Expert views

Efficient harvests, effective transport can eliminate hunger

3 junio 2019
Silvia Gamboa, Head of Sustainability and Environment, APM Terminals Moín

How public-private partnerships to improve port infrastructure can positively impact the Global Goal

Post-harvest management is closely related to United Nations Sustainable Development Goal (SDG) 2 – ending hunger and all forms of malnutrition worldwide by 2030. The post-harvest system should be thought of as encompassing the delivery of a given crop from the time and place of harvest to the time and place of consumption, with minimum loss, maximum efficiency and maximum return for all involved.

Food loss refers to the decrease in edible food mass or nutritional value of food intended for human consumption. It is mainly due to poor infrastructure and logistics; lack of technology; insufficient skills; knowledge and management capacity of supply chain actors; and lack of markets.

On the other hand, food waste refers to food appropriate for human consumption being discarded. It occurs at the food-chain (retail and final consumption) level and relates to retailers and consumers behaviour. Food wastage also refers to any food lost by deterioration or waste and includes both food loss and food waste.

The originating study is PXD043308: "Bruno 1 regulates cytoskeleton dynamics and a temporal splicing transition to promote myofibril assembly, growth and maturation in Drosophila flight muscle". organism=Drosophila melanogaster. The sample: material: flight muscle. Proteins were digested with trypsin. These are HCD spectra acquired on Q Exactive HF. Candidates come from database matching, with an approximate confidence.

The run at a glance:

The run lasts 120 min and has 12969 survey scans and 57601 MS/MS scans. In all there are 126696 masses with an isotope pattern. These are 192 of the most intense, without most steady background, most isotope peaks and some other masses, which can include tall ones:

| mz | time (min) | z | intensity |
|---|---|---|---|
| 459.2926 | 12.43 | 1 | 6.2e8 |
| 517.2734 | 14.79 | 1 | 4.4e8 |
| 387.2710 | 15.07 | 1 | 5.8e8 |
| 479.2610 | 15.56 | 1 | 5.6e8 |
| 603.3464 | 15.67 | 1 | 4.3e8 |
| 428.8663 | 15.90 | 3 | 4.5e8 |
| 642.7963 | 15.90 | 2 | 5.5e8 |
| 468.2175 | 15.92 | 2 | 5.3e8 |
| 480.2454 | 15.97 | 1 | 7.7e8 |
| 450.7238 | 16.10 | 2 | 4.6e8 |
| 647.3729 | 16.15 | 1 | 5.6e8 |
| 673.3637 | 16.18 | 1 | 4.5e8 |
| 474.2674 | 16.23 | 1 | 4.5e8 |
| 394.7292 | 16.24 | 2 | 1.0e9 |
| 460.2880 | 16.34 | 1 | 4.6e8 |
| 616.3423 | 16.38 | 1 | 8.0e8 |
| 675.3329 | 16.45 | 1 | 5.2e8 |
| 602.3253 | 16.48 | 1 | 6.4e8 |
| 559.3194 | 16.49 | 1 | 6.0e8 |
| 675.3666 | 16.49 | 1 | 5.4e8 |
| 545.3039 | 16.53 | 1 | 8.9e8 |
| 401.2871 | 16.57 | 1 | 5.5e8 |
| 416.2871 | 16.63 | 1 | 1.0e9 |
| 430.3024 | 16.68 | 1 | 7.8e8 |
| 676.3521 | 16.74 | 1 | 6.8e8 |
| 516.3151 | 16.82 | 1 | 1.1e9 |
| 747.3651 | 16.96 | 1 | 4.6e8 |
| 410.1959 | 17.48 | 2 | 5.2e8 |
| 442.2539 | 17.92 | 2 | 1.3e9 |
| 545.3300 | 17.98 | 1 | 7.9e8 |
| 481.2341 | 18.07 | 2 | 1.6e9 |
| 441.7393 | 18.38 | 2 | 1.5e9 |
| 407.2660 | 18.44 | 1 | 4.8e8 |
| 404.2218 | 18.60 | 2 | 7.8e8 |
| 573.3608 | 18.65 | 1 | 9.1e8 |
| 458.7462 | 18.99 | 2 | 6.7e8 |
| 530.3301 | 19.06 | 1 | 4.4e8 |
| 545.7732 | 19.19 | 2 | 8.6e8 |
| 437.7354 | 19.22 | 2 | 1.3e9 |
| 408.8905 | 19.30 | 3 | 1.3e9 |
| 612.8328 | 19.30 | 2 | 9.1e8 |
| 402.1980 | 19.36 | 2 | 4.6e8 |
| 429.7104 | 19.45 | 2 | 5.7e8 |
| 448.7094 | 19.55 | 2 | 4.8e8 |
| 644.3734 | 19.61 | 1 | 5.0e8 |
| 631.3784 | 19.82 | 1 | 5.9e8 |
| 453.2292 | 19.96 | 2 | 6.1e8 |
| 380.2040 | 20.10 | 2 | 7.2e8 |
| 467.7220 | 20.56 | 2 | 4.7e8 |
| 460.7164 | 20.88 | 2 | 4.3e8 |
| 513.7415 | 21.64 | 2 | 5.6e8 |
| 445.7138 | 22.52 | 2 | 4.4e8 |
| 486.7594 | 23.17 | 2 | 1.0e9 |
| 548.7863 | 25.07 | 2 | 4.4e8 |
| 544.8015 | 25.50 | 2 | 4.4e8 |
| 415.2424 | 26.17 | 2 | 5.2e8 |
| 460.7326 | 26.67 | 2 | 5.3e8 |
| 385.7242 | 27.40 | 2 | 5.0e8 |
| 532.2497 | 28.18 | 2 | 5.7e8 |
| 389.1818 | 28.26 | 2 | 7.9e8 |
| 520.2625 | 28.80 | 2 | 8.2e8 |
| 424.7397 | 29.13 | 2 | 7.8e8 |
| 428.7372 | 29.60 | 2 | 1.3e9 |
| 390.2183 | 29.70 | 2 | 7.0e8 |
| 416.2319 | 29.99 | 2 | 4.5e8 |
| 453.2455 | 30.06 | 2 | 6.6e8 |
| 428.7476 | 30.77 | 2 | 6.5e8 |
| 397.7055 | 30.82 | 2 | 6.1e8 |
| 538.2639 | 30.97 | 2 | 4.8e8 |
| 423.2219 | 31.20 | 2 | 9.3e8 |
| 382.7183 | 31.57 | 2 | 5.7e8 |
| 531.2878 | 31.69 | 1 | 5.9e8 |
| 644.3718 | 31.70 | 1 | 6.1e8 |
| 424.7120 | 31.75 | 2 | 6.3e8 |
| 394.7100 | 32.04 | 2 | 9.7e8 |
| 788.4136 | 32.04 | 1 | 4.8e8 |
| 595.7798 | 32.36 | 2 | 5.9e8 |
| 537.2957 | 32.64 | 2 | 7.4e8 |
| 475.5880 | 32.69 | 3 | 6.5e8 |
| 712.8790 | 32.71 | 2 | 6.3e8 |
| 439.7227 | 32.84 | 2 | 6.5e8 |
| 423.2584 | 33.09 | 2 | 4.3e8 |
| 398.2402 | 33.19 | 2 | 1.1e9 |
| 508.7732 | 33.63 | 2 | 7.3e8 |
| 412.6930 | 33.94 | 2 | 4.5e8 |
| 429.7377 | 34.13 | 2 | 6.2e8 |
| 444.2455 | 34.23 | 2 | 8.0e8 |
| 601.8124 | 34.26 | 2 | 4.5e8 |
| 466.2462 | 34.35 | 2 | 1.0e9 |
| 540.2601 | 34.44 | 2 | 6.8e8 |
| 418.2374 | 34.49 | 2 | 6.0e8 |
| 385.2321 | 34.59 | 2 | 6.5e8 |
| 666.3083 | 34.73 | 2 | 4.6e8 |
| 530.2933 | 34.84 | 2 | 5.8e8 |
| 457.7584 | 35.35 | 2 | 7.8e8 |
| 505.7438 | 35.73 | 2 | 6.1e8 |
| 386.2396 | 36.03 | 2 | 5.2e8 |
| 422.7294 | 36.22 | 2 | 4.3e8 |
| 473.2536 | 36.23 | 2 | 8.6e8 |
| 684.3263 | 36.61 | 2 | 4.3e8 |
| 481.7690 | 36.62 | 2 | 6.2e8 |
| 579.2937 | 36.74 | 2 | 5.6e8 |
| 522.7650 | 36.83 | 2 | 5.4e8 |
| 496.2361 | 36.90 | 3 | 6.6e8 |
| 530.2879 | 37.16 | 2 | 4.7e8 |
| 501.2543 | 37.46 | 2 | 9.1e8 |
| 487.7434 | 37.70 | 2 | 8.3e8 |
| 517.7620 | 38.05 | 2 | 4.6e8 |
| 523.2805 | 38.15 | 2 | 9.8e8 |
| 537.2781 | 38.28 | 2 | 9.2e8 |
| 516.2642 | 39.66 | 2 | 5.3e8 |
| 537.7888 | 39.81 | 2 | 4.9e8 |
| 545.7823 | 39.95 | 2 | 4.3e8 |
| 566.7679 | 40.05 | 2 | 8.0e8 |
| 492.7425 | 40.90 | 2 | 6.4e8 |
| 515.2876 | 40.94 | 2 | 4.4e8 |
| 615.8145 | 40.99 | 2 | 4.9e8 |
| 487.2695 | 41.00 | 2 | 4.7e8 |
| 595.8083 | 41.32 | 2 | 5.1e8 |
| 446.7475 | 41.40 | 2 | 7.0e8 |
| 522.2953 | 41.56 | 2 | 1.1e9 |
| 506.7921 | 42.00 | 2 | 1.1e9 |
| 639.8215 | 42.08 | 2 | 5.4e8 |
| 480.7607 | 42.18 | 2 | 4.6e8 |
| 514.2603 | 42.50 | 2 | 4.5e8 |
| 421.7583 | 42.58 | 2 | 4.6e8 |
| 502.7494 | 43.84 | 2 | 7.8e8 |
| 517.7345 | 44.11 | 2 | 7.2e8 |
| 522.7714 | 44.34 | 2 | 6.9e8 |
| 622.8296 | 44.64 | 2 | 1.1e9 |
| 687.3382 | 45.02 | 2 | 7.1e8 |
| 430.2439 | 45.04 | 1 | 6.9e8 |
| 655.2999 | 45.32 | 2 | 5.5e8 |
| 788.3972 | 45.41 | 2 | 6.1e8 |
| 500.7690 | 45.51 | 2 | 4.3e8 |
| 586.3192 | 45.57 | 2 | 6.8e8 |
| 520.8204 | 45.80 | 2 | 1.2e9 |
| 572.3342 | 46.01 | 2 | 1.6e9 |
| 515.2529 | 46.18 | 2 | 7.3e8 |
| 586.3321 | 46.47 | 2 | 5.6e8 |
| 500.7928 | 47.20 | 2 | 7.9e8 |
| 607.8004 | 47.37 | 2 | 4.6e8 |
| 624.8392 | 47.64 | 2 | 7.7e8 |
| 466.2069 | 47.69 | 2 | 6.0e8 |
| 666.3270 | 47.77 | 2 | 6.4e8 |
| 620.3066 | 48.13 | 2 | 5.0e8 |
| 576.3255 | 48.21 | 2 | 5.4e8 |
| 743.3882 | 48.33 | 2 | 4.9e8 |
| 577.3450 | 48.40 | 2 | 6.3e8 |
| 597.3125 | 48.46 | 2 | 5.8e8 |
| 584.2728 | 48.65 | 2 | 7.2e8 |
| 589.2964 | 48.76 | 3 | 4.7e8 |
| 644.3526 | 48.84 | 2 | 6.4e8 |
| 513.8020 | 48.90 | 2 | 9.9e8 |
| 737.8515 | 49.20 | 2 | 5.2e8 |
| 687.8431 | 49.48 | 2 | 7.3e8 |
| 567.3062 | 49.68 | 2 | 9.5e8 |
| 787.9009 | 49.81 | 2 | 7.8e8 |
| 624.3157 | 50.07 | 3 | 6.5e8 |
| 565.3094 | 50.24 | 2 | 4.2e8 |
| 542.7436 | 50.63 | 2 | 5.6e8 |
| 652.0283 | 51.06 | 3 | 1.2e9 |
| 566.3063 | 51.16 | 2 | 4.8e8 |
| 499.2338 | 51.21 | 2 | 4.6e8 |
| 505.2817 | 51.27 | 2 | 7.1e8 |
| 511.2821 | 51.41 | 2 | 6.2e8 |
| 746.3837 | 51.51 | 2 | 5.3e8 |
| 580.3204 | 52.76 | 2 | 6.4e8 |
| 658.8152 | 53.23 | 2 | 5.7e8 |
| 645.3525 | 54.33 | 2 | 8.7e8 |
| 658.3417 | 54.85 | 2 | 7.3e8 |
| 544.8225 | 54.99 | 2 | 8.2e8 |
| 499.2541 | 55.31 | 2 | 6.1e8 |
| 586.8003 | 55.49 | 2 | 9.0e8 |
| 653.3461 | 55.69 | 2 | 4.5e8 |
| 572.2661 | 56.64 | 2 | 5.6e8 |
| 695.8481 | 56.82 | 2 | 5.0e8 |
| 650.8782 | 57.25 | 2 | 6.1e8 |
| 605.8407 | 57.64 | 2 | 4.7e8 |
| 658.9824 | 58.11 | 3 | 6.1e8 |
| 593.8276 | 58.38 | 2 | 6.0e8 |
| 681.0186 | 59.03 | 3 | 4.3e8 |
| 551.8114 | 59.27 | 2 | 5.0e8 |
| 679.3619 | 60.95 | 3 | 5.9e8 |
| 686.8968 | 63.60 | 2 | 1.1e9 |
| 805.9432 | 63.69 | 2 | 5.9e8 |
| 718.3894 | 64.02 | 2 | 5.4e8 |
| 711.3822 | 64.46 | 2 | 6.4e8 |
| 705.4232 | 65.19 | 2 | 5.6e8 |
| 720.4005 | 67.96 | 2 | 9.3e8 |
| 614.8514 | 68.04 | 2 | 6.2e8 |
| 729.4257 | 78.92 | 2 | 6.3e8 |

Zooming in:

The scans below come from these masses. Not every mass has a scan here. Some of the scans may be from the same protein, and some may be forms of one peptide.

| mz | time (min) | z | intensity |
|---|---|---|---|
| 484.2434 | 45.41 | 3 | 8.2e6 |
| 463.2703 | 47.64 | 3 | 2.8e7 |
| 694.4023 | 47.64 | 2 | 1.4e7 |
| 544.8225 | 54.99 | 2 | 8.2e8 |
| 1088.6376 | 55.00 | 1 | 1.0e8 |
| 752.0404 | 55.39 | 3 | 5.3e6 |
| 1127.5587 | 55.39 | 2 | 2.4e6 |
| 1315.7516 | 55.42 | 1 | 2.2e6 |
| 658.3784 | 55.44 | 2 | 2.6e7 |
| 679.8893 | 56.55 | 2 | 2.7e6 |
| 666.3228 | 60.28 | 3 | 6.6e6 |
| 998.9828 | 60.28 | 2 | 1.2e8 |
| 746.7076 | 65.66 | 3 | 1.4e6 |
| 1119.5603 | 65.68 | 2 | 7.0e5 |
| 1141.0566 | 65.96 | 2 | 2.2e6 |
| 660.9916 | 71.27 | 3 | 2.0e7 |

One third of global food wastage happens during post-harvest and transportation phases. For this reason improvements in liner shipping connectivity, enable worldwide efforts to reduce food insecurity in an increasing world population. For example, in the case of Costa Rica, post-harvest handling of pineapples and bananas serves a key role in minimizing post-harvest loss and increasing available global fresh fruit supply.


The Central American nation has in recent years been ranked years as the world´s largest exporter of fresh pineapple and among the 10 largest exporters of bananas. Pineapple exports from Costa Rica have increased up to 400% in the last decade, making it the top agricultural export product, above traditional ones such as bananas and coffee. The export destinations for these fresh fruits is mainly North America and Europe.

However, Costa Rican pineapple and banana exporters face logistics costs of up to half the value of the content of a container. Fresh fruit products have no tolerance for lack of cooling after picking. A clear example is pineapples, which are very vulnerable to unreliability and inefficiencies. It is estimated that unreliability, delays and hedging costs can add up to 26% of the costs per container to exported pineapples.

PORT INFRASTRUCTURE As reported by Costa Rica’s Caribbean Port Administration Bord (JAPDEVA), in 2014, average waiting time at Costa Rica’s Limón-Moín terminals was 19.4 hours while berthing time was nearly 20 hours. Average delays were up to 15 hours, mainly due to low weather resistance, low productivity, closings and vessel crane breakdowns.

Costa Rica´s liner shipping connectivity – a measure of how well a country is connected through regular and frequent container transport – was until last year in the lowest quartile worldwide and the country ranked very poorly on the Global Port Infrastructure Quality Index.